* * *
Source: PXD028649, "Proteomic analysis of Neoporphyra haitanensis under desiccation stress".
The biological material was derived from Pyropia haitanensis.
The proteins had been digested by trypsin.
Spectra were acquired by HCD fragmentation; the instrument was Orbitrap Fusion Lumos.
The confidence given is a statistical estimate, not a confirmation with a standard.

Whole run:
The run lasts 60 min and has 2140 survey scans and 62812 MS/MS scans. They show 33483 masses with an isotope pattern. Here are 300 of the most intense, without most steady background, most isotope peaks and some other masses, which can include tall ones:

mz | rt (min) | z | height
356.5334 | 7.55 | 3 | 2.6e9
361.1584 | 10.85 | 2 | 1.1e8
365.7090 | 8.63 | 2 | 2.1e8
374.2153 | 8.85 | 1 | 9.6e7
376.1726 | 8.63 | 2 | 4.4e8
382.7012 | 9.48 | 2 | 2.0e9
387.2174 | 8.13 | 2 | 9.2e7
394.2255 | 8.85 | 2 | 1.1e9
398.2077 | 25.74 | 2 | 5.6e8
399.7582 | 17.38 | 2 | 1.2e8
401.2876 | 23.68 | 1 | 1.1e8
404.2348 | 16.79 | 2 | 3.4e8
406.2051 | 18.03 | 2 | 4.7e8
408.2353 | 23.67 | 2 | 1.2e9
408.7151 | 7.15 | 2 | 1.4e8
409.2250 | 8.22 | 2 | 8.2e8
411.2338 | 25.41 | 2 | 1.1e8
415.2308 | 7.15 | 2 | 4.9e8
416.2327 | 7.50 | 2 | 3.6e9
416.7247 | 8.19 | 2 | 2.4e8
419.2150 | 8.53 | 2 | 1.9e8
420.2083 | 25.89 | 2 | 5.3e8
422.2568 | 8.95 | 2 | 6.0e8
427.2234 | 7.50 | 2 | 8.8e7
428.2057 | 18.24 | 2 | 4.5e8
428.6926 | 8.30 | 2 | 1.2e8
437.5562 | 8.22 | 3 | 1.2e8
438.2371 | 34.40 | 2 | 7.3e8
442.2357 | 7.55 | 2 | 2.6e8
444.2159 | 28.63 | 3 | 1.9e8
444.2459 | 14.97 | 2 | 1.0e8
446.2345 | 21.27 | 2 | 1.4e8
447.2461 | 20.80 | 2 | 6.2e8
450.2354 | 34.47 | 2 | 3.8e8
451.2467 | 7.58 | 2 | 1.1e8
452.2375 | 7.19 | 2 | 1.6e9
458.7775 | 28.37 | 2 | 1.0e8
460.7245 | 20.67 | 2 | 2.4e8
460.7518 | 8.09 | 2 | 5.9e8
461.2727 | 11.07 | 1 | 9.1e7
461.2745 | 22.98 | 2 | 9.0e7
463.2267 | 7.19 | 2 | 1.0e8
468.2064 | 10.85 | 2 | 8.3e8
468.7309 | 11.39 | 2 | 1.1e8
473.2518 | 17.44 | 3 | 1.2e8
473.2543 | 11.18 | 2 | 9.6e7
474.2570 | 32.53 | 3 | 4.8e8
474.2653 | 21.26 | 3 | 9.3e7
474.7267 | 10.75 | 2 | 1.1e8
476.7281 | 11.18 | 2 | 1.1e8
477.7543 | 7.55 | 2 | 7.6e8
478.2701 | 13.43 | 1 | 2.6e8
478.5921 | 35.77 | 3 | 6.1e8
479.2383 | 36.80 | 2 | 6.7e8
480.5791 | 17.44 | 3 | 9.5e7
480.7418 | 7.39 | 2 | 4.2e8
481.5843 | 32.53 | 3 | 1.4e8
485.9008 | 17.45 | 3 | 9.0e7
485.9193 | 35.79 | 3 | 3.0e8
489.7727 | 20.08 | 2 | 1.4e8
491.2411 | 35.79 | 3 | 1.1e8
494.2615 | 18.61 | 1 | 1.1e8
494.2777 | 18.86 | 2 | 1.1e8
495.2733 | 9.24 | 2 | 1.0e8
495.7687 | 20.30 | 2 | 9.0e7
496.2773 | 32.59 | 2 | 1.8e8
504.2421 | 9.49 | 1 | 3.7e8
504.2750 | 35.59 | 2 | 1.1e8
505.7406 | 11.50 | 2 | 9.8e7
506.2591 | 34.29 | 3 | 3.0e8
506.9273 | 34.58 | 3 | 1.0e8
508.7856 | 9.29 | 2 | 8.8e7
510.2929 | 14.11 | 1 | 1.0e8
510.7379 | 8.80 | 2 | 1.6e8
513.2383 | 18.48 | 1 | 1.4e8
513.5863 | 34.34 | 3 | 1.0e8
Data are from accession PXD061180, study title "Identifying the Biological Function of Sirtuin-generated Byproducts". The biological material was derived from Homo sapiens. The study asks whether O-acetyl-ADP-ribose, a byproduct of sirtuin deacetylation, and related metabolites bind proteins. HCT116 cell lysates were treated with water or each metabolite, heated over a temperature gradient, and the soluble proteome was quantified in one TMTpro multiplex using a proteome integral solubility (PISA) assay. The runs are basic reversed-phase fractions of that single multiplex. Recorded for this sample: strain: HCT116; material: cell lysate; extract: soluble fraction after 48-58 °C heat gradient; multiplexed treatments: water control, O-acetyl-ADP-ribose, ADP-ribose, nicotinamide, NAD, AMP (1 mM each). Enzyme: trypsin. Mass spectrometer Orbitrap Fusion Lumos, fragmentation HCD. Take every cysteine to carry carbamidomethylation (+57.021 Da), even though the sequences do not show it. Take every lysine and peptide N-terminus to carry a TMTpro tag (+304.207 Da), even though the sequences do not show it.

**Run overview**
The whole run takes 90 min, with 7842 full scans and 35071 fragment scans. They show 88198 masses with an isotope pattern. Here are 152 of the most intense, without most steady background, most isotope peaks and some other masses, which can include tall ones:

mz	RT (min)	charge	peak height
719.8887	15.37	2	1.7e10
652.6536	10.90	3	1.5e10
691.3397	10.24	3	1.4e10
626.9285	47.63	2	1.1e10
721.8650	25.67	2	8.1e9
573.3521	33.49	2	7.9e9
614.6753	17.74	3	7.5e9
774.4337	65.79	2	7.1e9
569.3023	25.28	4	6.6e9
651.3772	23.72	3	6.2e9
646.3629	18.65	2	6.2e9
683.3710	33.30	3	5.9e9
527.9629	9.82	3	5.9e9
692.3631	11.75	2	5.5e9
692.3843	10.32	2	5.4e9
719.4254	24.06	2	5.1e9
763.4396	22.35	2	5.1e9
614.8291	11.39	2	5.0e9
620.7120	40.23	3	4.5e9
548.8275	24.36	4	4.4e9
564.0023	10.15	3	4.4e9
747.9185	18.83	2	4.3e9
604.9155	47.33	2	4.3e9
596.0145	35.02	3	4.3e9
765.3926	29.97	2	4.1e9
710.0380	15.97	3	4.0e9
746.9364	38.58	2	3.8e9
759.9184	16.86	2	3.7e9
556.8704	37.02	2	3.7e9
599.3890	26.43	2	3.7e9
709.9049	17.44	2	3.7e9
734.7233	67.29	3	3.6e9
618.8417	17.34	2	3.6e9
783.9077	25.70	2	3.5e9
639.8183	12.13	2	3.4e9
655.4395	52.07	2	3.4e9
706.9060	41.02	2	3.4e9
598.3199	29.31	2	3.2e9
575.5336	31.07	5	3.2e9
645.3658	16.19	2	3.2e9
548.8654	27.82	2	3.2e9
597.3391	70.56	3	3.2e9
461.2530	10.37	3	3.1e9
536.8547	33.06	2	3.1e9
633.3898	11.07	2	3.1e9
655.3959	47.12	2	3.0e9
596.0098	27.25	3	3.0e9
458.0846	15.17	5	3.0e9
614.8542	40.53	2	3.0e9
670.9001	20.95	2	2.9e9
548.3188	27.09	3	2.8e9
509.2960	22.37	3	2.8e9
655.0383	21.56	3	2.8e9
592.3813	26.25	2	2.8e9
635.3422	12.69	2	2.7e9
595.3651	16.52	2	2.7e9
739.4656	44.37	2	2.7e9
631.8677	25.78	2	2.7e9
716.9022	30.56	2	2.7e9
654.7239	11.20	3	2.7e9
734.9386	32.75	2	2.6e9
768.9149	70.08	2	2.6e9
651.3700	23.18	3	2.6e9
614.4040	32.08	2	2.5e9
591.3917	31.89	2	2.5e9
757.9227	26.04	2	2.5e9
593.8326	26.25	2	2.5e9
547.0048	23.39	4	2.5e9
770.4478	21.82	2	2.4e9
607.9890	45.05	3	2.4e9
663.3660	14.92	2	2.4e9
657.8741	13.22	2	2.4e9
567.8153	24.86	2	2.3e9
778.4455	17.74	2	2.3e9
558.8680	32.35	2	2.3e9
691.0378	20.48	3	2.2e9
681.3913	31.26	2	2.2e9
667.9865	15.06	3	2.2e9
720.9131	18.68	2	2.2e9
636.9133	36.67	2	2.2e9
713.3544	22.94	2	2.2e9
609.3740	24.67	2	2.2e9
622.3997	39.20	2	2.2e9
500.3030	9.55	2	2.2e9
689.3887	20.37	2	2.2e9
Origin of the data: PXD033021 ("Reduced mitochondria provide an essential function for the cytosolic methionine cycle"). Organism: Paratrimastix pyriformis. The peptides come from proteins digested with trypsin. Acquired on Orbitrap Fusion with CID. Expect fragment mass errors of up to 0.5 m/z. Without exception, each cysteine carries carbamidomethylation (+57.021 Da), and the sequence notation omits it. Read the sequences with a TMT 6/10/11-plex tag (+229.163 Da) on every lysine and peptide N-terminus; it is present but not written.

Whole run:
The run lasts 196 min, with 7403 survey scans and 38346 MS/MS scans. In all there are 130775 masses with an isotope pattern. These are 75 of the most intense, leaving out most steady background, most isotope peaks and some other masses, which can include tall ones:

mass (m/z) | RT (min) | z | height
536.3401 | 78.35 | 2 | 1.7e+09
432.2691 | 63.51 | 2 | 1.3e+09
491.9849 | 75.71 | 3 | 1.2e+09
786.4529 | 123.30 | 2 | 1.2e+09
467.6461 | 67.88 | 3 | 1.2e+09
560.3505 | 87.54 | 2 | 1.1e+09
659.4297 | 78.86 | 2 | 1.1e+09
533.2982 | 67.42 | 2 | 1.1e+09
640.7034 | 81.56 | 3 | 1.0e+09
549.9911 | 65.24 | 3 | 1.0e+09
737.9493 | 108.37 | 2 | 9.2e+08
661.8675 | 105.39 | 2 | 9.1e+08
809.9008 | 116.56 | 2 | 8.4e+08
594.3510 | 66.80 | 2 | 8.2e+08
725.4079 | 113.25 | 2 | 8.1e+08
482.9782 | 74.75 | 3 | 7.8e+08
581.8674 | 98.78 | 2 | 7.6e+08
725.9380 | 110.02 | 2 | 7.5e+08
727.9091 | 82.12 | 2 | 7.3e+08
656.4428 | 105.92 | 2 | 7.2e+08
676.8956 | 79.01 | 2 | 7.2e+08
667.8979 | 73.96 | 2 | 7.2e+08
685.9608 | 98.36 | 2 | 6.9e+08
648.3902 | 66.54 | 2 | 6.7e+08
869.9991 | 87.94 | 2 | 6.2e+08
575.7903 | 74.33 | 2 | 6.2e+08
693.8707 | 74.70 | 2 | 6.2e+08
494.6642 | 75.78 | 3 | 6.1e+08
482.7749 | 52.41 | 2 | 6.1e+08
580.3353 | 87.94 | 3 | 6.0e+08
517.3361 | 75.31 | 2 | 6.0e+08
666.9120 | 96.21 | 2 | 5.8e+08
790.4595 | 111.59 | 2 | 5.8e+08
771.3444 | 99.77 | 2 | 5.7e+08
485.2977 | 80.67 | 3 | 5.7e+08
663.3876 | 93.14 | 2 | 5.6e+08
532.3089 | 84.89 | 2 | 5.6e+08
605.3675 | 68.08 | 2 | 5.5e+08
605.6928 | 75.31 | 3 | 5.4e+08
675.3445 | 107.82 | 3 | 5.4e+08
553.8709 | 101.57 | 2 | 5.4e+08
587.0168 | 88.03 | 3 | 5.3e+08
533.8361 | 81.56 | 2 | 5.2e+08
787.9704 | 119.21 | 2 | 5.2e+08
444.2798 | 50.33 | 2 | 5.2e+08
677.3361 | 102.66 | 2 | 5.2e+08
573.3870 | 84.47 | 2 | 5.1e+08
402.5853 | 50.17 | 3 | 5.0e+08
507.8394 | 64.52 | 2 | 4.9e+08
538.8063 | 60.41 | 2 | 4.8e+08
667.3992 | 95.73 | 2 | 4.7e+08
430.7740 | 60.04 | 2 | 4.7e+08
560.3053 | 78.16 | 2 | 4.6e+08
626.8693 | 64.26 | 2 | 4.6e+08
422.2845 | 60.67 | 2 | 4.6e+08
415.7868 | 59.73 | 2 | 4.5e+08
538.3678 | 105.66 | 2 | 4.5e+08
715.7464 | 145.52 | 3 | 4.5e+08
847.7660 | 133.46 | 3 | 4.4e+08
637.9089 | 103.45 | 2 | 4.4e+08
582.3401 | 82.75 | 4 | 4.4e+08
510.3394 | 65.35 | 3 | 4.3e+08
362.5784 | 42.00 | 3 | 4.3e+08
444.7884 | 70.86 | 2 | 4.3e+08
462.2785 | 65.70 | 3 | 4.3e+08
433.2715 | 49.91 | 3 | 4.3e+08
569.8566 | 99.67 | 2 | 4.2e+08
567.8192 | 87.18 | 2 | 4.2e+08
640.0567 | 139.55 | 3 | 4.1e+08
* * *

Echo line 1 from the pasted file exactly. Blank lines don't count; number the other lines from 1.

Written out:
Source: PXD028649, "Proteomic analysis of Neoporphyra haitanensis under desiccation stress".